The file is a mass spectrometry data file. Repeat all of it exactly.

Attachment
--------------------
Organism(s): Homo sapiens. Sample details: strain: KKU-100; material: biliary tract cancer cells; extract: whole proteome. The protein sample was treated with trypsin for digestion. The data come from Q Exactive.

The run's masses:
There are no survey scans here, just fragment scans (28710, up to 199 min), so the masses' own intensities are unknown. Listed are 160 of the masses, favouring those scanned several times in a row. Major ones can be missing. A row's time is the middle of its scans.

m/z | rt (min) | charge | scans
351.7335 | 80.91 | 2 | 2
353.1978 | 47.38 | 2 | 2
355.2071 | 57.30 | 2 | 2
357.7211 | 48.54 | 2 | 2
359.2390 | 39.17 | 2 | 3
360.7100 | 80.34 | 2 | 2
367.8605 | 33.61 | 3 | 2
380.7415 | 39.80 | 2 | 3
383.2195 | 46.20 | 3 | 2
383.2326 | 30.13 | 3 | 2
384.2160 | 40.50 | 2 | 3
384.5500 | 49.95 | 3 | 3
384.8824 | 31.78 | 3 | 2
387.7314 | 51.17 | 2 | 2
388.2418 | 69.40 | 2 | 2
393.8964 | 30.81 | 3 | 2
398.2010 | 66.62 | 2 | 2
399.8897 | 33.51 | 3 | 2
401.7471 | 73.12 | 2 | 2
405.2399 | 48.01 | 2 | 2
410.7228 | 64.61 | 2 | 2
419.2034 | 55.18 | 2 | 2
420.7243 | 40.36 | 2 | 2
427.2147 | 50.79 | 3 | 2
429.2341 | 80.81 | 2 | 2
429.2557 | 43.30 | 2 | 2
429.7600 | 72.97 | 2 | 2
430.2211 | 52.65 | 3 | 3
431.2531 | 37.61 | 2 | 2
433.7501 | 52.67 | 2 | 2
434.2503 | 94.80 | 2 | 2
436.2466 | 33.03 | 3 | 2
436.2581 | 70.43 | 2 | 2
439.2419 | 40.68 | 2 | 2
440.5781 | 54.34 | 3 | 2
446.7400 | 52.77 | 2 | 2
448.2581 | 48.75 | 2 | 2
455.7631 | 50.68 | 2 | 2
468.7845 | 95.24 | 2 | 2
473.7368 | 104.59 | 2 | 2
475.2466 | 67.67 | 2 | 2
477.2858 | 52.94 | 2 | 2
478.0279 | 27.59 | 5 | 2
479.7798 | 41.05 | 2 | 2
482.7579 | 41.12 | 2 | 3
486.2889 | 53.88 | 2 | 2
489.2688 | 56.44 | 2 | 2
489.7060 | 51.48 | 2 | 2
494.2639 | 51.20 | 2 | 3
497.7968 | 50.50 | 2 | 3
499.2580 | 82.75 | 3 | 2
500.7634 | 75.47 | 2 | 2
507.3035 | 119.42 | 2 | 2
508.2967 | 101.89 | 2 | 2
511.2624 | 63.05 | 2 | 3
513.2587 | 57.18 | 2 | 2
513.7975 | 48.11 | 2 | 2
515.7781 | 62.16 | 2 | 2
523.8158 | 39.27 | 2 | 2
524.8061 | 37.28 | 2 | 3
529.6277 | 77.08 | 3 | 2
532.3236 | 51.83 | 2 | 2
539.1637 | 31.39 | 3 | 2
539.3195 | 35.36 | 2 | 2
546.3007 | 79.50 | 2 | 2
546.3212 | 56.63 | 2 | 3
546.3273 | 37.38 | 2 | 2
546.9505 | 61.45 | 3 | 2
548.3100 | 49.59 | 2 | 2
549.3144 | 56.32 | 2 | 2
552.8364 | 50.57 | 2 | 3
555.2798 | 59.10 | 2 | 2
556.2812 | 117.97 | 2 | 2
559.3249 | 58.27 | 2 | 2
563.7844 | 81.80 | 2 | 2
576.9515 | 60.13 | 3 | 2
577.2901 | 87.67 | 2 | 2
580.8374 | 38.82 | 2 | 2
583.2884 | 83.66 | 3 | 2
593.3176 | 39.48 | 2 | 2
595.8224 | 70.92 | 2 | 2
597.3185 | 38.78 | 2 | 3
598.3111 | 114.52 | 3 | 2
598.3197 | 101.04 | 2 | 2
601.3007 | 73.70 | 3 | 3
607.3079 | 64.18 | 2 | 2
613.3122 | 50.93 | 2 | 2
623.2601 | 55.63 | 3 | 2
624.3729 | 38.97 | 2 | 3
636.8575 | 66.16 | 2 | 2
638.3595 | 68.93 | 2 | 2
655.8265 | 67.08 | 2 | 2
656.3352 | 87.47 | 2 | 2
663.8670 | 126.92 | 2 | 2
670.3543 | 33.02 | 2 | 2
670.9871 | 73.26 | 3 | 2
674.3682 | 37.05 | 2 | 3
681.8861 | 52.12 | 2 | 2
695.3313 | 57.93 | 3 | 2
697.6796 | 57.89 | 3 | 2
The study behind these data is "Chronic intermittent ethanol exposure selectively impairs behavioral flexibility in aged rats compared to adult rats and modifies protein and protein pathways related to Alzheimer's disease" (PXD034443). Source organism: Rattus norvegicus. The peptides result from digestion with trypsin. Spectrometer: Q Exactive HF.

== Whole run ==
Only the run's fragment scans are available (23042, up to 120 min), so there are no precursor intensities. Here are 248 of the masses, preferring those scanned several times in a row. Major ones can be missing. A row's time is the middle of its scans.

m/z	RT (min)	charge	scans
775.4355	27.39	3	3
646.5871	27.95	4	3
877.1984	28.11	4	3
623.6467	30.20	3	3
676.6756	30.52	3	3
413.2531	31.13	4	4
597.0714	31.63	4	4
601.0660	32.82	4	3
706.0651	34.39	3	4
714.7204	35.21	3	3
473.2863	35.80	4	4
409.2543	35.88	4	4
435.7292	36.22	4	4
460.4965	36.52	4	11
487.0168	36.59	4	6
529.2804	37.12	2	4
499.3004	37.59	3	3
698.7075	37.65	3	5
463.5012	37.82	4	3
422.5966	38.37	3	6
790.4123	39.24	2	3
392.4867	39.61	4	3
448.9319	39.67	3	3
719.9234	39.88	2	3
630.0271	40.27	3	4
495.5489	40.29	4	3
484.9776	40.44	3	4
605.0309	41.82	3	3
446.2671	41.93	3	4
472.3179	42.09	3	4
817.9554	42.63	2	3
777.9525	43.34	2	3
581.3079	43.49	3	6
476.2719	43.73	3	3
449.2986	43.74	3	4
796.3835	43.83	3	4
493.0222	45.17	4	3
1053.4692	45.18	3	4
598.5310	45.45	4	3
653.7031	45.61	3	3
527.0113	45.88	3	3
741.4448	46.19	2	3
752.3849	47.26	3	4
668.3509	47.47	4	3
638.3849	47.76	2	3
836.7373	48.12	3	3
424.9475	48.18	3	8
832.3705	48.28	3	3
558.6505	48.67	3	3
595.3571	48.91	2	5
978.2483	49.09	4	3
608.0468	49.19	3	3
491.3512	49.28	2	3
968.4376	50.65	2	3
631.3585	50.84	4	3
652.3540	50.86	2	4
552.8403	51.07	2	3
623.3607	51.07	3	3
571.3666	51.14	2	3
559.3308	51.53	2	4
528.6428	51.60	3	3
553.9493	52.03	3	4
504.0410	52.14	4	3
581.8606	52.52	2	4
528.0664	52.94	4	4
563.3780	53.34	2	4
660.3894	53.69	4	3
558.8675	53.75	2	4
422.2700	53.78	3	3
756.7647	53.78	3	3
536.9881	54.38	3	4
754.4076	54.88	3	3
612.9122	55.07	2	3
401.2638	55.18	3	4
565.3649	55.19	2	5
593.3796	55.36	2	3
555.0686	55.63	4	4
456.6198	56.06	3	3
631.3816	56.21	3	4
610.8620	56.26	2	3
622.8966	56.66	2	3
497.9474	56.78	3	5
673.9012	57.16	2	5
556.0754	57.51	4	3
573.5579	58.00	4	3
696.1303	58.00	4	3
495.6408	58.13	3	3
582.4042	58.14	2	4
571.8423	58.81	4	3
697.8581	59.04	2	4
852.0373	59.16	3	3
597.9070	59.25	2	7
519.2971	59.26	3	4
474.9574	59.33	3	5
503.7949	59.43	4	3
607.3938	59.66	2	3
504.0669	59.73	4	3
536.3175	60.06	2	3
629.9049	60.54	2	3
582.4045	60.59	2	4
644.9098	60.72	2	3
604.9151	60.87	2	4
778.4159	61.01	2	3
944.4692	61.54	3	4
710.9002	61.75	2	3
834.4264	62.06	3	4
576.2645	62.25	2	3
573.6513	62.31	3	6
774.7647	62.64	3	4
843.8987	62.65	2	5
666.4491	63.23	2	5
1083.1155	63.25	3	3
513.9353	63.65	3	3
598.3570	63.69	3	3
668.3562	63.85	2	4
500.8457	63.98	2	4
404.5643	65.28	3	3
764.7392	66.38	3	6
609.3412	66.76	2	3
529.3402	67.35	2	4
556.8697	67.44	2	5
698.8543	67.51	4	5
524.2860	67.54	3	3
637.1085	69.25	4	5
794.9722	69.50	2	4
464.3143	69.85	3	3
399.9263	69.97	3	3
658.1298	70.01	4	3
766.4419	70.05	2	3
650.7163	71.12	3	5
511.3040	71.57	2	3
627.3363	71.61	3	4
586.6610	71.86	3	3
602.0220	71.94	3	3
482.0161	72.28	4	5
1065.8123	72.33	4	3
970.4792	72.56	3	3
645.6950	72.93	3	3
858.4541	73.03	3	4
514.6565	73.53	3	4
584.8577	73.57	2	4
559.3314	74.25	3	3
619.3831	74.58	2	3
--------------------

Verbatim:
Organism(s): Homo sapiens. Sample details: strain: KKU-100; material: biliary tract cancer cells; extract: whole proteome. The protein sample was treated with trypsin for digestion. The data come from Q Exactive.

The run's masses:
There are no survey scans here, just fragment scans (28710, up to 199 min), so the masses' own intensities are unknown. Listed are 160 of the masses, favouring those scanned several times in a row. Major ones can be missing. A row's time is the middle of its scans.

m/z | rt (min) | charge | scans
351.7335 | 80.91 | 2 | 2
353.1978 | 47.38 | 2 | 2
355.2071 | 57.30 | 2 | 2
357.7211 | 48.54 | 2 | 2
359.2390 | 39.17 | 2 | 3
360.7100 | 80.34 | 2 | 2
367.8605 | 33.61 | 3 | 2
380.7415 | 39.80 | 2 | 3
383.2195 | 46.20 | 3 | 2
383.2326 | 30.13 | 3 | 2
384.2160 | 40.50 | 2 | 3
384.5500 | 49.95 | 3 | 3
384.8824 | 31.78 | 3 | 2
387.7314 | 51.17 | 2 | 2
388.2418 | 69.40 | 2 | 2
393.8964 | 30.81 | 3 | 2
398.2010 | 66.62 | 2 | 2
399.8897 | 33.51 | 3 | 2
401.7471 | 73.12 | 2 | 2
405.2399 | 48.01 | 2 | 2
410.7228 | 64.61 | 2 | 2
419.2034 | 55.18 | 2 | 2
420.7243 | 40.36 | 2 | 2
427.2147 | 50.79 | 3 | 2
429.2341 | 80.81 | 2 | 2
429.2557 | 43.30 | 2 | 2
429.7600 | 72.97 | 2 | 2
430.2211 | 52.65 | 3 | 3
431.2531 | 37.61 | 2 | 2
433.7501 | 52.67 | 2 | 2
434.2503 | 94.80 | 2 | 2
436.2466 | 33.03 | 3 | 2
436.2581 | 70.43 | 2 | 2
439.2419 | 40.68 | 2 | 2
440.5781 | 54.34 | 3 | 2
446.7400 | 52.77 | 2 | 2
448.2581 | 48.75 | 2 | 2
455.7631 | 50.68 | 2 | 2
468.7845 | 95.24 | 2 | 2
473.7368 | 104.59 | 2 | 2
475.2466 | 67.67 | 2 | 2
477.2858 | 52.94 | 2 | 2
478.0279 | 27.59 | 5 | 2
479.7798 | 41.05 | 2 | 2
482.7579 | 41.12 | 2 | 3
486.2889 | 53.88 | 2 | 2
489.2688 | 56.44 | 2 | 2
489.7060 | 51.48 | 2 | 2
494.2639 | 51.20 | 2 | 3
497.7968 | 50.50 | 2 | 3
499.2580 | 82.75 | 3 | 2
500.7634 | 75.47 | 2 | 2
507.3035 | 119.42 | 2 | 2
508.2967 | 101.89 | 2 | 2
511.2624 | 63.05 | 2 | 3
513.2587 | 57.18 | 2 | 2
513.7975 | 48.11 | 2 | 2
515.7781 | 62.16 | 2 | 2
523.8158 | 39.27 | 2 | 2
524.8061 | 37.28 | 2 | 3
529.6277 | 77.08 | 3 | 2
532.3236 | 51.83 | 2 | 2
539.1637 | 31.39 | 3 | 2
539.3195 | 35.36 | 2 | 2
546.3007 | 79.50 | 2 | 2
546.3212 | 56.63 | 2 | 3
546.3273 | 37.38 | 2 | 2
546.9505 | 61.45 | 3 | 2
548.3100 | 49.59 | 2 | 2
549.3144 | 56.32 | 2 | 2
552.8364 | 50.57 | 2 | 3
555.2798 | 59.10 | 2 | 2
556.2812 | 117.97 | 2 | 2
559.3249 | 58.27 | 2 | 2
563.7844 | 81.80 | 2 | 2
576.9515 | 60.13 | 3 | 2
577.2901 | 87.67 | 2 | 2
580.8374 | 38.82 | 2 | 2
583.2884 | 83.66 | 3 | 2
593.3176 | 39.48 | 2 | 2
595.8224 | 70.92 | 2 | 2
597.3185 | 38.78 | 2 | 3
598.3111 | 114.52 | 3 | 2
598.3197 | 101.04 | 2 | 2
601.3007 | 73.70 | 3 | 3
607.3079 | 64.18 | 2 | 2
613.3122 | 50.93 | 2 | 2
623.2601 | 55.63 | 3 | 2
624.3729 | 38.97 | 2 | 3
636.8575 | 66.16 | 2 | 2
638.3595 | 68.93 | 2 | 2
655.8265 | 67.08 | 2 | 2
656.3352 | 87.47 | 2 | 2
663.8670 | 126.92 | 2 | 2
670.3543 | 33.02 | 2 | 2
670.9871 | 73.26 | 3 | 2
674.3682 | 37.05 | 2 | 3
681.8861 | 52.12 | 2 | 2
695.3313 | 57.93 | 3 | 2
697.6796 | 57.89 | 3 | 2
The study behind these data is "Chronic intermittent ethanol exposure selectively impairs behavioral flexibility in aged rats compared to adult rats and modifies protein and protein pathways related to Alzheimer's disease" (PXD034443). Source organism: Rattus norvegicus. The peptides result from digestion with trypsin. Spectrometer: Q Exactive HF.

== Whole run ==
Only the run's fragment scans are available (23042, up to 120 min), so there are no precursor intensities. Here are 248 of the masses, preferring those scanned several times in a row. Major ones can be missing. A row's time is the middle of its scans.

m/z	RT (min)	charge	scans
775.4355	27.39	3	3
646.5871	27.95	4	3
877.1984	28.11	4	3
623.6467	30.20	3	3
676.6756	30.52	3	3
413.2531	31.13	4	4
597.0714	31.63	4	4
601.0660	32.82	4	3
706.0651	34.39	3	4
714.7204	35.21	3	3
473.2863	35.80	4	4
409.2543	35.88	4	4
435.7292	36.22	4	4
460.4965	36.52	4	11
487.0168	36.59	4	6
529.2804	37.12	2	4
499.3004	37.59	3	3
698.7075	37.65	3	5
463.5012	37.82	4	3
422.5966	38.37	3	6
790.4123	39.24	2	3
392.4867	39.61	4	3
448.9319	39.67	3	3
719.9234	39.88	2	3
630.0271	40.27	3	4
495.5489	40.29	4	3
484.9776	40.44	3	4
605.0309	41.82	3	3
446.2671	41.93	3	4
472.3179	42.09	3	4
817.9554	42.63	2	3
777.9525	43.34	2	3
581.3079	43.49	3	6
476.2719	43.73	3	3
449.2986	43.74	3	4
796.3835	43.83	3	4
493.0222	45.17	4	3
1053.4692	45.18	3	4
598.5310	45.45	4	3
653.7031	45.61	3	3
527.0113	45.88	3	3
741.4448	46.19	2	3
752.3849	47.26	3	4
668.3509	47.47	4	3
638.3849	47.76	2	3
836.7373	48.12	3	3
424.9475	48.18	3	8
832.3705	48.28	3	3
558.6505	48.67	3	3
595.3571	48.91	2	5
978.2483	49.09	4	3
608.0468	49.19	3	3
491.3512	49.28	2	3
968.4376	50.65	2	3
631.3585	50.84	4	3
652.3540	50.86	2	4
552.8403	51.07	2	3
623.3607	51.07	3	3
571.3666	51.14	2	3
559.3308	51.53	2	4
528.6428	51.60	3	3
553.9493	52.03	3	4
504.0410	52.14	4	3
581.8606	52.52	2	4
528.0664	52.94	4	4
563.3780	53.34	2	4
660.3894	53.69	4	3
558.8675	53.75	2	4
422.2700	53.78	3	3
756.7647	53.78	3	3
536.9881	54.38	3	4
754.4076	54.88	3	3
612.9122	55.07	2	3
401.2638	55.18	3	4
565.3649	55.19	2	5
593.3796	55.36	2	3
555.0686	55.63	4	4
456.6198	56.06	3	3
631.3816	56.21	3	4
610.8620	56.26	2	3
622.8966	56.66	2	3
497.9474	56.78	3	5
673.9012	57.16	2	5
556.0754	57.51	4	3
573.5579	58.00	4	3
696.1303	58.00	4	3
495.6408	58.13	3	3
582.4042	58.14	2	4
571.8423	58.81	4	3
697.8581	59.04	2	4
852.0373	59.16	3	3
597.9070	59.25	2	7
519.2971	59.26	3	4
474.9574	59.33	3	5
503.7949	59.43	4	3
607.3938	59.66	2	3
504.0669	59.73	4	3
536.3175	60.06	2	3
629.9049	60.54	2	3
582.4045	60.59	2	4
644.9098	60.72	2	3
604.9151	60.87	2	4
778.4159	61.01	2	3
944.4692	61.54	3	4
710.9002	61.75	2	3
834.4264	62.06	3	4
576.2645	62.25	2	3
573.6513	62.31	3	6
774.7647	62.64	3	4
843.8987	62.65	2	5
666.4491	63.23	2	5
1083.1155	63.25	3	3
513.9353	63.65	3	3
598.3570	63.69	3	3
668.3562	63.85	2	4
500.8457	63.98	2	4
404.5643	65.28	3	3
764.7392	66.38	3	6
609.3412	66.76	2	3
529.3402	67.35	2	4
556.8697	67.44	2	5
698.8543	67.51	4	5
524.2860	67.54	3	3
637.1085	69.25	4	5
794.9722	69.50	2	4
464.3143	69.85	3	3
399.9263	69.97	3	3
658.1298	70.01	4	3
766.4419	70.05	2	3
650.7163	71.12	3	5
511.3040	71.57	2	3
627.3363	71.61	3	4
586.6610	71.86	3	3
602.0220	71.94	3	3
482.0161	72.28	4	5
1065.8123	72.33	4	3
970.4792	72.56	3	3
645.6950	72.93	3	3
858.4541	73.03	3	4
514.6565	73.53	3	4
584.8577	73.57	2	4
559.3314	74.25	3	3
619.3831	74.58	2	3